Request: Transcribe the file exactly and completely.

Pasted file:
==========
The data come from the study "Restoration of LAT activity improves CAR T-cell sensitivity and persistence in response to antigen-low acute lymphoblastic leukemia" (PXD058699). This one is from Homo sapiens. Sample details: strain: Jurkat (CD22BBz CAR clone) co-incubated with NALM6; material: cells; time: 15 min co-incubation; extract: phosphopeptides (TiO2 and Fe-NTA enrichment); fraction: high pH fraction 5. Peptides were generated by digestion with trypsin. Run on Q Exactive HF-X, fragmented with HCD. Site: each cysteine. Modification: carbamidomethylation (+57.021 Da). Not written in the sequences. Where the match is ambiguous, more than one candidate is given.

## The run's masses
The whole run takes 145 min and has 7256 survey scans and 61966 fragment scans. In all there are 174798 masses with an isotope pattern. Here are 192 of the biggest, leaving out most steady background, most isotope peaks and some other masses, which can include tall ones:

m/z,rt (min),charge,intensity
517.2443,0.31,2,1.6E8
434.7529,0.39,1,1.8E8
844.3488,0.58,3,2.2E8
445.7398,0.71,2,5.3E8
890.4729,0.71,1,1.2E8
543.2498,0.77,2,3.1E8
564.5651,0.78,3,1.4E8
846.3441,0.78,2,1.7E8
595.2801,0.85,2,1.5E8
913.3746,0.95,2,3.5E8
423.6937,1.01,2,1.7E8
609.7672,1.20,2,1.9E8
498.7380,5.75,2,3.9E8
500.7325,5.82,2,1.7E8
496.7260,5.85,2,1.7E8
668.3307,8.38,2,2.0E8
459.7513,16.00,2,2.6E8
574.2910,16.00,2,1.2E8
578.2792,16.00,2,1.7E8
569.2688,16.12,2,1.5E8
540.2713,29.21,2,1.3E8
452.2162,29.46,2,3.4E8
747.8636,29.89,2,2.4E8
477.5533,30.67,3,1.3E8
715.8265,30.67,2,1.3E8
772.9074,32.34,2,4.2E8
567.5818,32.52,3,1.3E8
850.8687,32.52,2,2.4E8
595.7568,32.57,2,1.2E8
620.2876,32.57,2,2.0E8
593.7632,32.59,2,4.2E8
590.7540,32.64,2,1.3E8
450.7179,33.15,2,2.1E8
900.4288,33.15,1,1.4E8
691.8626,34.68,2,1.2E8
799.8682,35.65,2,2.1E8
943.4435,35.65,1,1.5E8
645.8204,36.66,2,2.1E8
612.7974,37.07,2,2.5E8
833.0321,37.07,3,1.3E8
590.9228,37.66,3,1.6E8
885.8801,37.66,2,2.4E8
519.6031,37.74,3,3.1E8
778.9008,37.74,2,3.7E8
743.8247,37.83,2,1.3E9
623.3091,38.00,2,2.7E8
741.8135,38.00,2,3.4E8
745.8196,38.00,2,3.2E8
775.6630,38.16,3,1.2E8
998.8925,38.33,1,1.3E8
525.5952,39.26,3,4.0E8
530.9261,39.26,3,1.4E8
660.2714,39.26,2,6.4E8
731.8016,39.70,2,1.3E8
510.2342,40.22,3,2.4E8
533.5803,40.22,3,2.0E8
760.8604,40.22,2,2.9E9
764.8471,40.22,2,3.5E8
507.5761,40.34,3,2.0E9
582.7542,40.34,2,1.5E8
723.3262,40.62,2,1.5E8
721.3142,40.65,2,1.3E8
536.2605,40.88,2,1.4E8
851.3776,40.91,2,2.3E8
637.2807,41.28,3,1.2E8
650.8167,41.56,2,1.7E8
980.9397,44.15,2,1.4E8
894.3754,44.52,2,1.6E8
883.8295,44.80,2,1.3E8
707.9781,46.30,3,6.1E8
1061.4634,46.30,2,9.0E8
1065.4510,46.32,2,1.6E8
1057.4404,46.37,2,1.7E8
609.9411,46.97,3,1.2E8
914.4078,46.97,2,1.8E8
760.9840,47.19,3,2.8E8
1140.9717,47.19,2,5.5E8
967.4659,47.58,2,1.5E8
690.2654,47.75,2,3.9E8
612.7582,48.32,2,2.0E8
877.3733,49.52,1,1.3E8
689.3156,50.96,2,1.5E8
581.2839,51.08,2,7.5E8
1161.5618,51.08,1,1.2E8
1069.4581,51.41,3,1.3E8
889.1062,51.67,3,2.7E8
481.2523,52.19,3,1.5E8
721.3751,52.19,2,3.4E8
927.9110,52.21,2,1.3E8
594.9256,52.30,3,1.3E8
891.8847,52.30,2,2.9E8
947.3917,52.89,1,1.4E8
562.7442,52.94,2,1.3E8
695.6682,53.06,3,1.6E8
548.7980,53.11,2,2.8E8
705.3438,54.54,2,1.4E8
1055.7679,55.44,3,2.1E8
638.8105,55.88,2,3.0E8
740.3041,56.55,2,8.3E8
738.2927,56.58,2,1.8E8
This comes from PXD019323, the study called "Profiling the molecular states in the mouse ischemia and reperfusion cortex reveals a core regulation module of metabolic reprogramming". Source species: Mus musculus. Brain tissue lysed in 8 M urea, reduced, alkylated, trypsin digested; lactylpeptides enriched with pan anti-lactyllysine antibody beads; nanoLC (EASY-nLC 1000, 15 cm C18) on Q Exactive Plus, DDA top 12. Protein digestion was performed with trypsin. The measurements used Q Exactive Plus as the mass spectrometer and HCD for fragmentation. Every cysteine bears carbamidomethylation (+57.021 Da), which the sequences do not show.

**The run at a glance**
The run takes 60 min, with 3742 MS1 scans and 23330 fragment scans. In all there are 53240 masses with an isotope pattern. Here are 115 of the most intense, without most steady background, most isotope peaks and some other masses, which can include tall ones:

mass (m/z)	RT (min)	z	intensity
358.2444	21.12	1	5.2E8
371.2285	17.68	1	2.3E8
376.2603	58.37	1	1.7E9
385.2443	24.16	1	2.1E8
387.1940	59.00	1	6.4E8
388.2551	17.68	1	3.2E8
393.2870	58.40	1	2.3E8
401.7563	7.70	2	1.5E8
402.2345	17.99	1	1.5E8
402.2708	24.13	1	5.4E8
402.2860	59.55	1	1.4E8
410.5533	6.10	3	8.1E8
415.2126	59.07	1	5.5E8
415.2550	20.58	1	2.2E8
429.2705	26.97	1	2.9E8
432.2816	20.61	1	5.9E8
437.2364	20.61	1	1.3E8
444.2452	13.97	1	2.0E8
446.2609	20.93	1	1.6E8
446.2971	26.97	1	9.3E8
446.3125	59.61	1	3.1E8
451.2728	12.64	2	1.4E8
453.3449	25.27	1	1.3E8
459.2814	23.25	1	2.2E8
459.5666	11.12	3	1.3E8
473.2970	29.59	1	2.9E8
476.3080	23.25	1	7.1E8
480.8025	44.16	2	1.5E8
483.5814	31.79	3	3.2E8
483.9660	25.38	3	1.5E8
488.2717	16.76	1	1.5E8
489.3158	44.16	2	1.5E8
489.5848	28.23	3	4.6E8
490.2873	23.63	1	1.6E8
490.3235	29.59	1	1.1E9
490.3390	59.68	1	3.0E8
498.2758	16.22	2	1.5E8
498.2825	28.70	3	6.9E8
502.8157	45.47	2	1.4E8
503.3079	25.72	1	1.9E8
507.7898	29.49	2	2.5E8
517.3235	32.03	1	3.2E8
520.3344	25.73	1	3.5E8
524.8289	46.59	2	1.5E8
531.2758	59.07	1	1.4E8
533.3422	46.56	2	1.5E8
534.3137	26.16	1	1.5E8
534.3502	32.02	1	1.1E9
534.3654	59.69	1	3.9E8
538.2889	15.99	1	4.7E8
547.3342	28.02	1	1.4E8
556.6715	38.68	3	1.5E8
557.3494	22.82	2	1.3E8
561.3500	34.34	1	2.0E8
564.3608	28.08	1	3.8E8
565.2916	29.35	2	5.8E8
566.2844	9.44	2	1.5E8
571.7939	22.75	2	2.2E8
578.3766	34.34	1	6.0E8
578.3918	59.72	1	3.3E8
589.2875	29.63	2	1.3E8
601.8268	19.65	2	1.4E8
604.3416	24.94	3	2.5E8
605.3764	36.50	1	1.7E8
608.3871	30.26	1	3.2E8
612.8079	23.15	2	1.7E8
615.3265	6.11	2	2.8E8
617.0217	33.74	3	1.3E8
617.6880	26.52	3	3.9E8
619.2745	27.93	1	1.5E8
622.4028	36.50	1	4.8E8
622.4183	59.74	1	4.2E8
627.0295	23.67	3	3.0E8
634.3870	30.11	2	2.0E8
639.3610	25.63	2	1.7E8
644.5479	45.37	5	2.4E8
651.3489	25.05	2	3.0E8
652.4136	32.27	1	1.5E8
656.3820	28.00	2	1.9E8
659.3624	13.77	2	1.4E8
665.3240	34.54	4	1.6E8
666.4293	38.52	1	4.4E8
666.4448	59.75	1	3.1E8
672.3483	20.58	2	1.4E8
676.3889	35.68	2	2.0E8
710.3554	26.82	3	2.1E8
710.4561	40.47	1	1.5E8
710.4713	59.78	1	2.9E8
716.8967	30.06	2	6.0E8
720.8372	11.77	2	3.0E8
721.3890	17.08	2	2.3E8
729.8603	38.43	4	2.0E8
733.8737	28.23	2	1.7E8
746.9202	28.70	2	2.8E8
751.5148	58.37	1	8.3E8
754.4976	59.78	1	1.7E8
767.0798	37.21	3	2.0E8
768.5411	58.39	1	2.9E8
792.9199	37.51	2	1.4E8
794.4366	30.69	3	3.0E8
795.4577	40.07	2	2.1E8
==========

The data come from the study "Restoration of LAT activity improves CAR T-cell sensitivity and persistence in response to antigen-low acute lymphoblastic leukemia" (PXD058699). This one is from Homo sapiens. Sample details: strain: Jurkat (CD22BBz CAR clone) co-incubated with NALM6; material: cells; time: 15 min co-incubation; extract: phosphopeptides (TiO2 and Fe-NTA enrichment); fraction: high pH fraction 5. Peptides were generated by digestion with trypsin. Run on Q Exactive HF-X, fragmented with HCD. Site: each cysteine. Modification: carbamidomethylation (+57.021 Da). Not written in the sequences. Where the match is ambiguous, more than one candidate is given.

## The run's masses
The whole run takes 145 min and has 7256 survey scans and 61966 fragment scans. In all there are 174798 masses with an isotope pattern. Here are 192 of the biggest, leaving out most steady background, most isotope peaks and some other masses, which can include tall ones:

m/z,rt (min),charge,intensity
517.2443,0.31,2,1.6E8
434.7529,0.39,1,1.8E8
844.3488,0.58,3,2.2E8
445.7398,0.71,2,5.3E8
890.4729,0.71,1,1.2E8
543.2498,0.77,2,3.1E8
564.5651,0.78,3,1.4E8
846.3441,0.78,2,1.7E8
595.2801,0.85,2,1.5E8
913.3746,0.95,2,3.5E8
423.6937,1.01,2,1.7E8
609.7672,1.20,2,1.9E8
498.7380,5.75,2,3.9E8
500.7325,5.82,2,1.7E8
496.7260,5.85,2,1.7E8
668.3307,8.38,2,2.0E8
459.7513,16.00,2,2.6E8
574.2910,16.00,2,1.2E8
578.2792,16.00,2,1.7E8
569.2688,16.12,2,1.5E8
540.2713,29.21,2,1.3E8
452.2162,29.46,2,3.4E8
747.8636,29.89,2,2.4E8
477.5533,30.67,3,1.3E8
715.8265,30.67,2,1.3E8
772.9074,32.34,2,4.2E8
567.5818,32.52,3,1.3E8
850.8687,32.52,2,2.4E8
595.7568,32.57,2,1.2E8
620.2876,32.57,2,2.0E8
593.7632,32.59,2,4.2E8
590.7540,32.64,2,1.3E8
450.7179,33.15,2,2.1E8
900.4288,33.15,1,1.4E8
691.8626,34.68,2,1.2E8
799.8682,35.65,2,2.1E8
943.4435,35.65,1,1.5E8
645.8204,36.66,2,2.1E8
612.7974,37.07,2,2.5E8
833.0321,37.07,3,1.3E8
590.9228,37.66,3,1.6E8
885.8801,37.66,2,2.4E8
519.6031,37.74,3,3.1E8
778.9008,37.74,2,3.7E8
743.8247,37.83,2,1.3E9
623.3091,38.00,2,2.7E8
741.8135,38.00,2,3.4E8
745.8196,38.00,2,3.2E8
775.6630,38.16,3,1.2E8
998.8925,38.33,1,1.3E8
525.5952,39.26,3,4.0E8
530.9261,39.26,3,1.4E8
660.2714,39.26,2,6.4E8
731.8016,39.70,2,1.3E8
510.2342,40.22,3,2.4E8
533.5803,40.22,3,2.0E8
760.8604,40.22,2,2.9E9
764.8471,40.22,2,3.5E8
507.5761,40.34,3,2.0E9
582.7542,40.34,2,1.5E8
723.3262,40.62,2,1.5E8
721.3142,40.65,2,1.3E8
536.2605,40.88,2,1.4E8
851.3776,40.91,2,2.3E8
637.2807,41.28,3,1.2E8
650.8167,41.56,2,1.7E8
980.9397,44.15,2,1.4E8
894.3754,44.52,2,1.6E8
883.8295,44.80,2,1.3E8
707.9781,46.30,3,6.1E8
1061.4634,46.30,2,9.0E8
1065.4510,46.32,2,1.6E8
1057.4404,46.37,2,1.7E8
609.9411,46.97,3,1.2E8
914.4078,46.97,2,1.8E8
760.9840,47.19,3,2.8E8
1140.9717,47.19,2,5.5E8
967.4659,47.58,2,1.5E8
690.2654,47.75,2,3.9E8
612.7582,48.32,2,2.0E8
877.3733,49.52,1,1.3E8
689.3156,50.96,2,1.5E8
581.2839,51.08,2,7.5E8
1161.5618,51.08,1,1.2E8
1069.4581,51.41,3,1.3E8
889.1062,51.67,3,2.7E8
481.2523,52.19,3,1.5E8
721.3751,52.19,2,3.4E8
927.9110,52.21,2,1.3E8
594.9256,52.30,3,1.3E8
891.8847,52.30,2,2.9E8
947.3917,52.89,1,1.4E8
562.7442,52.94,2,1.3E8
695.6682,53.06,3,1.6E8
548.7980,53.11,2,2.8E8
705.3438,54.54,2,1.4E8
1055.7679,55.44,3,2.1E8
638.8105,55.88,2,3.0E8
740.3041,56.55,2,8.3E8
738.2927,56.58,2,1.8E8
This comes from PXD019323, the study called "Profiling the molecular states in the mouse ischemia and reperfusion cortex reveals a core regulation module of metabolic reprogramming". Source species: Mus musculus. Brain tissue lysed in 8 M urea, reduced, alkylated, trypsin digested; lactylpeptides enriched with pan anti-lactyllysine antibody beads; nanoLC (EASY-nLC 1000, 15 cm C18) on Q Exactive Plus, DDA top 12. Protein digestion was performed with trypsin. The measurements used Q Exactive Plus as the mass spectrometer and HCD for fragmentation. Every cysteine bears carbamidomethylation (+57.021 Da), which the sequences do not show.

**The run at a glance**
The run takes 60 min, with 3742 MS1 scans and 23330 fragment scans. In all there are 53240 masses with an isotope pattern. Here are 115 of the most intense, without most steady background, most isotope peaks and some other masses, which can include tall ones:

mass (m/z)	RT (min)	z	intensity
358.2444	21.12	1	5.2E8
371.2285	17.68	1	2.3E8
376.2603	58.37	1	1.7E9
385.2443	24.16	1	2.1E8
387.1940	59.00	1	6.4E8
388.2551	17.68	1	3.2E8
393.2870	58.40	1	2.3E8
401.7563	7.70	2	1.5E8
402.2345	17.99	1	1.5E8
402.2708	24.13	1	5.4E8
402.2860	59.55	1	1.4E8
410.5533	6.10	3	8.1E8
415.2126	59.07	1	5.5E8
415.2550	20.58	1	2.2E8
429.2705	26.97	1	2.9E8
432.2816	20.61	1	5.9E8
437.2364	20.61	1	1.3E8
444.2452	13.97	1	2.0E8
446.2609	20.93	1	1.6E8
446.2971	26.97	1	9.3E8
446.3125	59.61	1	3.1E8
451.2728	12.64	2	1.4E8
453.3449	25.27	1	1.3E8
459.2814	23.25	1	2.2E8
459.5666	11.12	3	1.3E8
473.2970	29.59	1	2.9E8
476.3080	23.25	1	7.1E8
480.8025	44.16	2	1.5E8
483.5814	31.79	3	3.2E8
483.9660	25.38	3	1.5E8
488.2717	16.76	1	1.5E8
489.3158	44.16	2	1.5E8
489.5848	28.23	3	4.6E8
490.2873	23.63	1	1.6E8
490.3235	29.59	1	1.1E9
490.3390	59.68	1	3.0E8
498.2758	16.22	2	1.5E8
498.2825	28.70	3	6.9E8
502.8157	45.47	2	1.4E8
503.3079	25.72	1	1.9E8
507.7898	29.49	2	2.5E8
517.3235	32.03	1	3.2E8
520.3344	25.73	1	3.5E8
524.8289	46.59	2	1.5E8
531.2758	59.07	1	1.4E8
533.3422	46.56	2	1.5E8
534.3137	26.16	1	1.5E8
534.3502	32.02	1	1.1E9
534.3654	59.69	1	3.9E8
538.2889	15.99	1	4.7E8
547.3342	28.02	1	1.4E8
556.6715	38.68	3	1.5E8
557.3494	22.82	2	1.3E8
561.3500	34.34	1	2.0E8
564.3608	28.08	1	3.8E8
565.2916	29.35	2	5.8E8
566.2844	9.44	2	1.5E8
571.7939	22.75	2	2.2E8
578.3766	34.34	1	6.0E8
578.3918	59.72	1	3.3E8
589.2875	29.63	2	1.3E8
601.8268	19.65	2	1.4E8
604.3416	24.94	3	2.5E8
605.3764	36.50	1	1.7E8
608.3871	30.26	1	3.2E8
612.8079	23.15	2	1.7E8
615.3265	6.11	2	2.8E8
617.0217	33.74	3	1.3E8
617.6880	26.52	3	3.9E8
619.2745	27.93	1	1.5E8
622.4028	36.50	1	4.8E8
622.4183	59.74	1	4.2E8
627.0295	23.67	3	3.0E8
634.3870	30.11	2	2.0E8
639.3610	25.63	2	1.7E8
644.5479	45.37	5	2.4E8
651.3489	25.05	2	3.0E8
652.4136	32.27	1	1.5E8
656.3820	28.00	2	1.9E8
659.3624	13.77	2	1.4E8
665.3240	34.54	4	1.6E8
666.4293	38.52	1	4.4E8
666.4448	59.75	1	3.1E8
672.3483	20.58	2	1.4E8
676.3889	35.68	2	2.0E8
710.3554	26.82	3	2.1E8
710.4561	40.47	1	1.5E8
710.4713	59.78	1	2.9E8
716.8967	30.06	2	6.0E8
720.8372	11.77	2	3.0E8
721.3890	17.08	2	2.3E8
729.8603	38.43	4	2.0E8
733.8737	28.23	2	1.7E8
746.9202	28.70	2	2.8E8
751.5148	58.37	1	8.3E8
754.4976	59.78	1	1.7E8
767.0798	37.21	3	2.0E8
768.5411	58.39	1	2.9E8
792.9199	37.51	2	1.4E8
794.4366	30.69	3	3.0E8
795.4577	40.07	2	2.1E8